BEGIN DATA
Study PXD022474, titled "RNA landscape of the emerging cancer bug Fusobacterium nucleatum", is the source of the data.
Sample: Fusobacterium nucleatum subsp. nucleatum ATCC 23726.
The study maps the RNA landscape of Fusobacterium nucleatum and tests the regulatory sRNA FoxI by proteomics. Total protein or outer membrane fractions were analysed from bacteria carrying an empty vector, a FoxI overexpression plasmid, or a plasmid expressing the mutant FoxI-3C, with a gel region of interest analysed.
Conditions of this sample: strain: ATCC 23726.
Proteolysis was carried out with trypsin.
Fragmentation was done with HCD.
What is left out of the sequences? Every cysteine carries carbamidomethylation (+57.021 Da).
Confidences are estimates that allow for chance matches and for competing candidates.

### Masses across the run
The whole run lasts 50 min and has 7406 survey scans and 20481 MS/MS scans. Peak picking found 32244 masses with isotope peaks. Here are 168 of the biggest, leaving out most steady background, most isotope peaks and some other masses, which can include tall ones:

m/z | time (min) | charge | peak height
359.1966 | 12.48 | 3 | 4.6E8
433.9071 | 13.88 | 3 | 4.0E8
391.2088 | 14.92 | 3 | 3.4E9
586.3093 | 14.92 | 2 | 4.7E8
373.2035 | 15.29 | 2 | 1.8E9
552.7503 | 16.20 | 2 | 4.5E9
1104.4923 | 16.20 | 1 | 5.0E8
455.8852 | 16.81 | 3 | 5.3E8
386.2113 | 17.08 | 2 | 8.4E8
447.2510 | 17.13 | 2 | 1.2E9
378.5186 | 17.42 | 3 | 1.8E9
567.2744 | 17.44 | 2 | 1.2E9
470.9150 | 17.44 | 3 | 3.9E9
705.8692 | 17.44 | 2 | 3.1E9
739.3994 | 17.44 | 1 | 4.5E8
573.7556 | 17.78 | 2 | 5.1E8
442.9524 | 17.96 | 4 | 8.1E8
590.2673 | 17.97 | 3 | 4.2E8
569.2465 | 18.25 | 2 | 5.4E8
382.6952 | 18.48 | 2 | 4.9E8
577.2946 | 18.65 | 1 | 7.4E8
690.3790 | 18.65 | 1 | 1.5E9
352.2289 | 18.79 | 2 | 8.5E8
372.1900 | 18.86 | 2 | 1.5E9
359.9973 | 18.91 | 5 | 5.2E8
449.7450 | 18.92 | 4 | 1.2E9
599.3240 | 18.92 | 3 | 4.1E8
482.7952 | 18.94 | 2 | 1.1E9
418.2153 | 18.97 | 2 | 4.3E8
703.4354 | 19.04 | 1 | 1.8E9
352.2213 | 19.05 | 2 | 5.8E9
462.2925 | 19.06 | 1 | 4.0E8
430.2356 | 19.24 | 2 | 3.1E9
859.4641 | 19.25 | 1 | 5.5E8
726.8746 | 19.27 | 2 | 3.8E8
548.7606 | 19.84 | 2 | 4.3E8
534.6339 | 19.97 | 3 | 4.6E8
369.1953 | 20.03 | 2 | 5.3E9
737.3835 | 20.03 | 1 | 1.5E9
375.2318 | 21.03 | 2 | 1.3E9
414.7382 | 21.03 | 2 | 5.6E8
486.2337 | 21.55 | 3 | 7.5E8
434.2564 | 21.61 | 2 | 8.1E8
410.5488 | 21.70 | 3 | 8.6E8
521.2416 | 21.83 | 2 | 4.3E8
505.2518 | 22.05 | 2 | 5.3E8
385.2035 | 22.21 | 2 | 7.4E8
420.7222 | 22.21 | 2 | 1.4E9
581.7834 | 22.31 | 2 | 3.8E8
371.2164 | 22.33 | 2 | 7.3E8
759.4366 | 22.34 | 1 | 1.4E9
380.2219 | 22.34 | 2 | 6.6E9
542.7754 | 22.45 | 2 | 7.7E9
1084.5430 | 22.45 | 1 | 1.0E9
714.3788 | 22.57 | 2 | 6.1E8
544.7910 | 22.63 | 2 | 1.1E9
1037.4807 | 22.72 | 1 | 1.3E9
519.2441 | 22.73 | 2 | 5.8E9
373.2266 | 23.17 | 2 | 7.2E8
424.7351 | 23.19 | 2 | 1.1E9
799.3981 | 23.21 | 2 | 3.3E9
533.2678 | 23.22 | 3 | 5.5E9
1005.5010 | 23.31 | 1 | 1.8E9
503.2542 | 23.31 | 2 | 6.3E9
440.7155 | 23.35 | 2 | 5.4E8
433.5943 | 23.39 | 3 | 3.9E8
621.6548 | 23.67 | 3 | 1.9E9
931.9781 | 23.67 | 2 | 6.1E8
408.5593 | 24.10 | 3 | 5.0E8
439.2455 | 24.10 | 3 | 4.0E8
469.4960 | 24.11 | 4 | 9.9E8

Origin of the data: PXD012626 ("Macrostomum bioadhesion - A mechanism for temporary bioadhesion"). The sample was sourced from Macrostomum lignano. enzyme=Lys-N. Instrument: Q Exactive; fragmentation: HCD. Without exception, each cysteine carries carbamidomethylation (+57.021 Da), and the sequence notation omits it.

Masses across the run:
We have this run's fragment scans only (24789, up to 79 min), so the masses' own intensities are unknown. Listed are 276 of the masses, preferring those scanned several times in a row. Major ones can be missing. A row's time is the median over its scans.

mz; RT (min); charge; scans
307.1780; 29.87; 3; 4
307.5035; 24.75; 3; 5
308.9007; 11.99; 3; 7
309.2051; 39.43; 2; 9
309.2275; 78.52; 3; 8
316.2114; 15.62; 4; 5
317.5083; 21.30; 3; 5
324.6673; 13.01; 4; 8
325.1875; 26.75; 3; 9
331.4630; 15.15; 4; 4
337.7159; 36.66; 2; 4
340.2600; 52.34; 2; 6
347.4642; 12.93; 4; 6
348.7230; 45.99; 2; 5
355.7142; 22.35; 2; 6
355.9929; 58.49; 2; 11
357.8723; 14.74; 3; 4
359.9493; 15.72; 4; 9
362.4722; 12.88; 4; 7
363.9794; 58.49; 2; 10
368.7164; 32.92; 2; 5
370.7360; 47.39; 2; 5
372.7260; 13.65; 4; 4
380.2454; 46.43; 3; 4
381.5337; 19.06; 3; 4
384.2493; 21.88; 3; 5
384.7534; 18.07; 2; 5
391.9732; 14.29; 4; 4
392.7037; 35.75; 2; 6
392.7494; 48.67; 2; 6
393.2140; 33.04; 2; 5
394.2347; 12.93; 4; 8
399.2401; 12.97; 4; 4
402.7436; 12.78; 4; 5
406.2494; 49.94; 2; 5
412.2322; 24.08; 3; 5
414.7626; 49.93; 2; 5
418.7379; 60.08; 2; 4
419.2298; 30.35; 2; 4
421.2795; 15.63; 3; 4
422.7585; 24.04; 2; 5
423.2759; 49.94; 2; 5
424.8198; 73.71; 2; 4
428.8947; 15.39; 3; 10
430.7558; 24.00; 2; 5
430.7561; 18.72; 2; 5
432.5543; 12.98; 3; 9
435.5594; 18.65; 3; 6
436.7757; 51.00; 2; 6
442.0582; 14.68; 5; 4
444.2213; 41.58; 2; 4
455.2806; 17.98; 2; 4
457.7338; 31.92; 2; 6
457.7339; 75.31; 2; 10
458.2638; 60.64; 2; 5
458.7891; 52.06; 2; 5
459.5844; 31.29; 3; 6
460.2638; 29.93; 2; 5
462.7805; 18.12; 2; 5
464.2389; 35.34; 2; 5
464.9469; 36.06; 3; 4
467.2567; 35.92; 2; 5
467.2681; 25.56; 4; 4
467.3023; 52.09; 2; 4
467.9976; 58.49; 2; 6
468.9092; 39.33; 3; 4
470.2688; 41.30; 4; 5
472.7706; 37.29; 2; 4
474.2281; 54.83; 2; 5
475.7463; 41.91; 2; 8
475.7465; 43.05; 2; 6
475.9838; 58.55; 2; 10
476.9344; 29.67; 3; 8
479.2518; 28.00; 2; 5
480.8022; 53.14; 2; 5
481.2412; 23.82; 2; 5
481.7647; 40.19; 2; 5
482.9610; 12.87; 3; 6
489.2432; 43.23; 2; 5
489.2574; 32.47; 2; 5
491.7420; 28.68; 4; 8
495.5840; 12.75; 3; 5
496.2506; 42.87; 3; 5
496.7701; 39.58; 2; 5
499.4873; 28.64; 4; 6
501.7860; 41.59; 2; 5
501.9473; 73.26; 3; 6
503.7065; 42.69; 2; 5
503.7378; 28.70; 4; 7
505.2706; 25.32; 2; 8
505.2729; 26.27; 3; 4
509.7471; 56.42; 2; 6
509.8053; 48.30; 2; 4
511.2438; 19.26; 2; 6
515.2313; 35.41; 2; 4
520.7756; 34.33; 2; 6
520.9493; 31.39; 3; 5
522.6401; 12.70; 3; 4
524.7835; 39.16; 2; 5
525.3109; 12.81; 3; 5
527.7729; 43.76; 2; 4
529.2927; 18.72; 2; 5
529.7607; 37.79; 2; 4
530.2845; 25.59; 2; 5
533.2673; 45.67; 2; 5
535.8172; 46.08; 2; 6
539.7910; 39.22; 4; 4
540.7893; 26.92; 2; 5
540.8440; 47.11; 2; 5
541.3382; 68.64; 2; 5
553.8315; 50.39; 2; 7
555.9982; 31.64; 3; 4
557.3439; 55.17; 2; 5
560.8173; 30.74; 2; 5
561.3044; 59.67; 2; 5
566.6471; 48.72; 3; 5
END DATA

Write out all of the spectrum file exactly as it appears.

Study PXD022474, titled "RNA landscape of the emerging cancer bug Fusobacterium nucleatum", is the source of the data.
Sample: Fusobacterium nucleatum subsp. nucleatum ATCC 23726.
The study maps the RNA landscape of Fusobacterium nucleatum and tests the regulatory sRNA FoxI by proteomics. Total protein or outer membrane fractions were analysed from bacteria carrying an empty vector, a FoxI overexpression plasmid, or a plasmid expressing the mutant FoxI-3C, with a gel region of interest analysed.
Conditions of this sample: strain: ATCC 23726.
Proteolysis was carried out with trypsin.
Fragmentation was done with HCD.
What is left out of the sequences? Every cysteine carries carbamidomethylation (+57.021 Da).
Confidences are estimates that allow for chance matches and for competing candidates.

### Masses across the run
The whole run lasts 50 min and has 7406 survey scans and 20481 MS/MS scans. Peak picking found 32244 masses with isotope peaks. Here are 168 of the biggest, leaving out most steady background, most isotope peaks and some other masses, which can include tall ones:

m/z | time (min) | charge | peak height
359.1966 | 12.48 | 3 | 4.6E8
433.9071 | 13.88 | 3 | 4.0E8
391.2088 | 14.92 | 3 | 3.4E9
586.3093 | 14.92 | 2 | 4.7E8
373.2035 | 15.29 | 2 | 1.8E9
552.7503 | 16.20 | 2 | 4.5E9
1104.4923 | 16.20 | 1 | 5.0E8
455.8852 | 16.81 | 3 | 5.3E8
386.2113 | 17.08 | 2 | 8.4E8
447.2510 | 17.13 | 2 | 1.2E9
378.5186 | 17.42 | 3 | 1.8E9
567.2744 | 17.44 | 2 | 1.2E9
470.9150 | 17.44 | 3 | 3.9E9
705.8692 | 17.44 | 2 | 3.1E9
739.3994 | 17.44 | 1 | 4.5E8
573.7556 | 17.78 | 2 | 5.1E8
442.9524 | 17.96 | 4 | 8.1E8
590.2673 | 17.97 | 3 | 4.2E8
569.2465 | 18.25 | 2 | 5.4E8
382.6952 | 18.48 | 2 | 4.9E8
577.2946 | 18.65 | 1 | 7.4E8
690.3790 | 18.65 | 1 | 1.5E9
352.2289 | 18.79 | 2 | 8.5E8
372.1900 | 18.86 | 2 | 1.5E9
359.9973 | 18.91 | 5 | 5.2E8
449.7450 | 18.92 | 4 | 1.2E9
599.3240 | 18.92 | 3 | 4.1E8
482.7952 | 18.94 | 2 | 1.1E9
418.2153 | 18.97 | 2 | 4.3E8
703.4354 | 19.04 | 1 | 1.8E9
352.2213 | 19.05 | 2 | 5.8E9
462.2925 | 19.06 | 1 | 4.0E8
430.2356 | 19.24 | 2 | 3.1E9
859.4641 | 19.25 | 1 | 5.5E8
726.8746 | 19.27 | 2 | 3.8E8
548.7606 | 19.84 | 2 | 4.3E8
534.6339 | 19.97 | 3 | 4.6E8
369.1953 | 20.03 | 2 | 5.3E9
737.3835 | 20.03 | 1 | 1.5E9
375.2318 | 21.03 | 2 | 1.3E9
414.7382 | 21.03 | 2 | 5.6E8
486.2337 | 21.55 | 3 | 7.5E8
434.2564 | 21.61 | 2 | 8.1E8
410.5488 | 21.70 | 3 | 8.6E8
521.2416 | 21.83 | 2 | 4.3E8
505.2518 | 22.05 | 2 | 5.3E8
385.2035 | 22.21 | 2 | 7.4E8
420.7222 | 22.21 | 2 | 1.4E9
581.7834 | 22.31 | 2 | 3.8E8
371.2164 | 22.33 | 2 | 7.3E8
759.4366 | 22.34 | 1 | 1.4E9
380.2219 | 22.34 | 2 | 6.6E9
542.7754 | 22.45 | 2 | 7.7E9
1084.5430 | 22.45 | 1 | 1.0E9
714.3788 | 22.57 | 2 | 6.1E8
544.7910 | 22.63 | 2 | 1.1E9
1037.4807 | 22.72 | 1 | 1.3E9
519.2441 | 22.73 | 2 | 5.8E9
373.2266 | 23.17 | 2 | 7.2E8
424.7351 | 23.19 | 2 | 1.1E9
799.3981 | 23.21 | 2 | 3.3E9
533.2678 | 23.22 | 3 | 5.5E9
1005.5010 | 23.31 | 1 | 1.8E9
503.2542 | 23.31 | 2 | 6.3E9
440.7155 | 23.35 | 2 | 5.4E8
433.5943 | 23.39 | 3 | 3.9E8
621.6548 | 23.67 | 3 | 1.9E9
931.9781 | 23.67 | 2 | 6.1E8
408.5593 | 24.10 | 3 | 5.0E8
439.2455 | 24.10 | 3 | 4.0E8
469.4960 | 24.11 | 4 | 9.9E8

Origin of the data: PXD012626 ("Macrostomum bioadhesion - A mechanism for temporary bioadhesion"). The sample was sourced from Macrostomum lignano. enzyme=Lys-N. Instrument: Q Exactive; fragmentation: HCD. Without exception, each cysteine carries carbamidomethylation (+57.021 Da), and the sequence notation omits it.

Masses across the run:
We have this run's fragment scans only (24789, up to 79 min), so the masses' own intensities are unknown. Listed are 276 of the masses, preferring those scanned several times in a row. Major ones can be missing. A row's time is the median over its scans.

mz; RT (min); charge; scans
307.1780; 29.87; 3; 4
307.5035; 24.75; 3; 5
308.9007; 11.99; 3; 7
309.2051; 39.43; 2; 9
309.2275; 78.52; 3; 8
316.2114; 15.62; 4; 5
317.5083; 21.30; 3; 5
324.6673; 13.01; 4; 8
325.1875; 26.75; 3; 9
331.4630; 15.15; 4; 4
337.7159; 36.66; 2; 4
340.2600; 52.34; 2; 6
347.4642; 12.93; 4; 6
348.7230; 45.99; 2; 5
355.7142; 22.35; 2; 6
355.9929; 58.49; 2; 11
357.8723; 14.74; 3; 4
359.9493; 15.72; 4; 9
362.4722; 12.88; 4; 7
363.9794; 58.49; 2; 10
368.7164; 32.92; 2; 5
370.7360; 47.39; 2; 5
372.7260; 13.65; 4; 4
380.2454; 46.43; 3; 4
381.5337; 19.06; 3; 4
384.2493; 21.88; 3; 5
384.7534; 18.07; 2; 5
391.9732; 14.29; 4; 4
392.7037; 35.75; 2; 6
392.7494; 48.67; 2; 6
393.2140; 33.04; 2; 5
394.2347; 12.93; 4; 8
399.2401; 12.97; 4; 4
402.7436; 12.78; 4; 5
406.2494; 49.94; 2; 5
412.2322; 24.08; 3; 5
414.7626; 49.93; 2; 5
418.7379; 60.08; 2; 4
419.2298; 30.35; 2; 4
421.2795; 15.63; 3; 4
422.7585; 24.04; 2; 5
423.2759; 49.94; 2; 5
424.8198; 73.71; 2; 4
428.8947; 15.39; 3; 10
430.7558; 24.00; 2; 5
430.7561; 18.72; 2; 5
432.5543; 12.98; 3; 9
435.5594; 18.65; 3; 6
436.7757; 51.00; 2; 6
442.0582; 14.68; 5; 4
444.2213; 41.58; 2; 4
455.2806; 17.98; 2; 4
457.7338; 31.92; 2; 6
457.7339; 75.31; 2; 10
458.2638; 60.64; 2; 5
458.7891; 52.06; 2; 5
459.5844; 31.29; 3; 6
460.2638; 29.93; 2; 5
462.7805; 18.12; 2; 5
464.2389; 35.34; 2; 5
464.9469; 36.06; 3; 4
467.2567; 35.92; 2; 5
467.2681; 25.56; 4; 4
467.3023; 52.09; 2; 4
467.9976; 58.49; 2; 6
468.9092; 39.33; 3; 4
470.2688; 41.30; 4; 5
472.7706; 37.29; 2; 4
474.2281; 54.83; 2; 5
475.7463; 41.91; 2; 8
475.7465; 43.05; 2; 6
475.9838; 58.55; 2; 10
476.9344; 29.67; 3; 8
479.2518; 28.00; 2; 5
480.8022; 53.14; 2; 5
481.2412; 23.82; 2; 5
481.7647; 40.19; 2; 5
482.9610; 12.87; 3; 6
489.2432; 43.23; 2; 5
489.2574; 32.47; 2; 5
491.7420; 28.68; 4; 8
495.5840; 12.75; 3; 5
496.2506; 42.87; 3; 5
496.7701; 39.58; 2; 5
499.4873; 28.64; 4; 6
501.7860; 41.59; 2; 5
501.9473; 73.26; 3; 6
503.7065; 42.69; 2; 5
503.7378; 28.70; 4; 7
505.2706; 25.32; 2; 8
505.2729; 26.27; 3; 4
509.7471; 56.42; 2; 6
509.8053; 48.30; 2; 4
511.2438; 19.26; 2; 6
515.2313; 35.41; 2; 4
520.7756; 34.33; 2; 6
520.9493; 31.39; 3; 5
522.6401; 12.70; 3; 4
524.7835; 39.16; 2; 5
525.3109; 12.81; 3; 5
527.7729; 43.76; 2; 4
529.2927; 18.72; 2; 5
529.7607; 37.79; 2; 4
530.2845; 25.59; 2; 5
533.2673; 45.67; 2; 5
535.8172; 46.08; 2; 6
539.7910; 39.22; 4; 4
540.7893; 26.92; 2; 5
540.8440; 47.11; 2; 5
541.3382; 68.64; 2; 5
553.8315; 50.39; 2; 7
555.9982; 31.64; 3; 4
557.3439; 55.17; 2; 5
560.8173; 30.74; 2; 5
561.3044; 59.67; 2; 5
566.6471; 48.72; 3; 5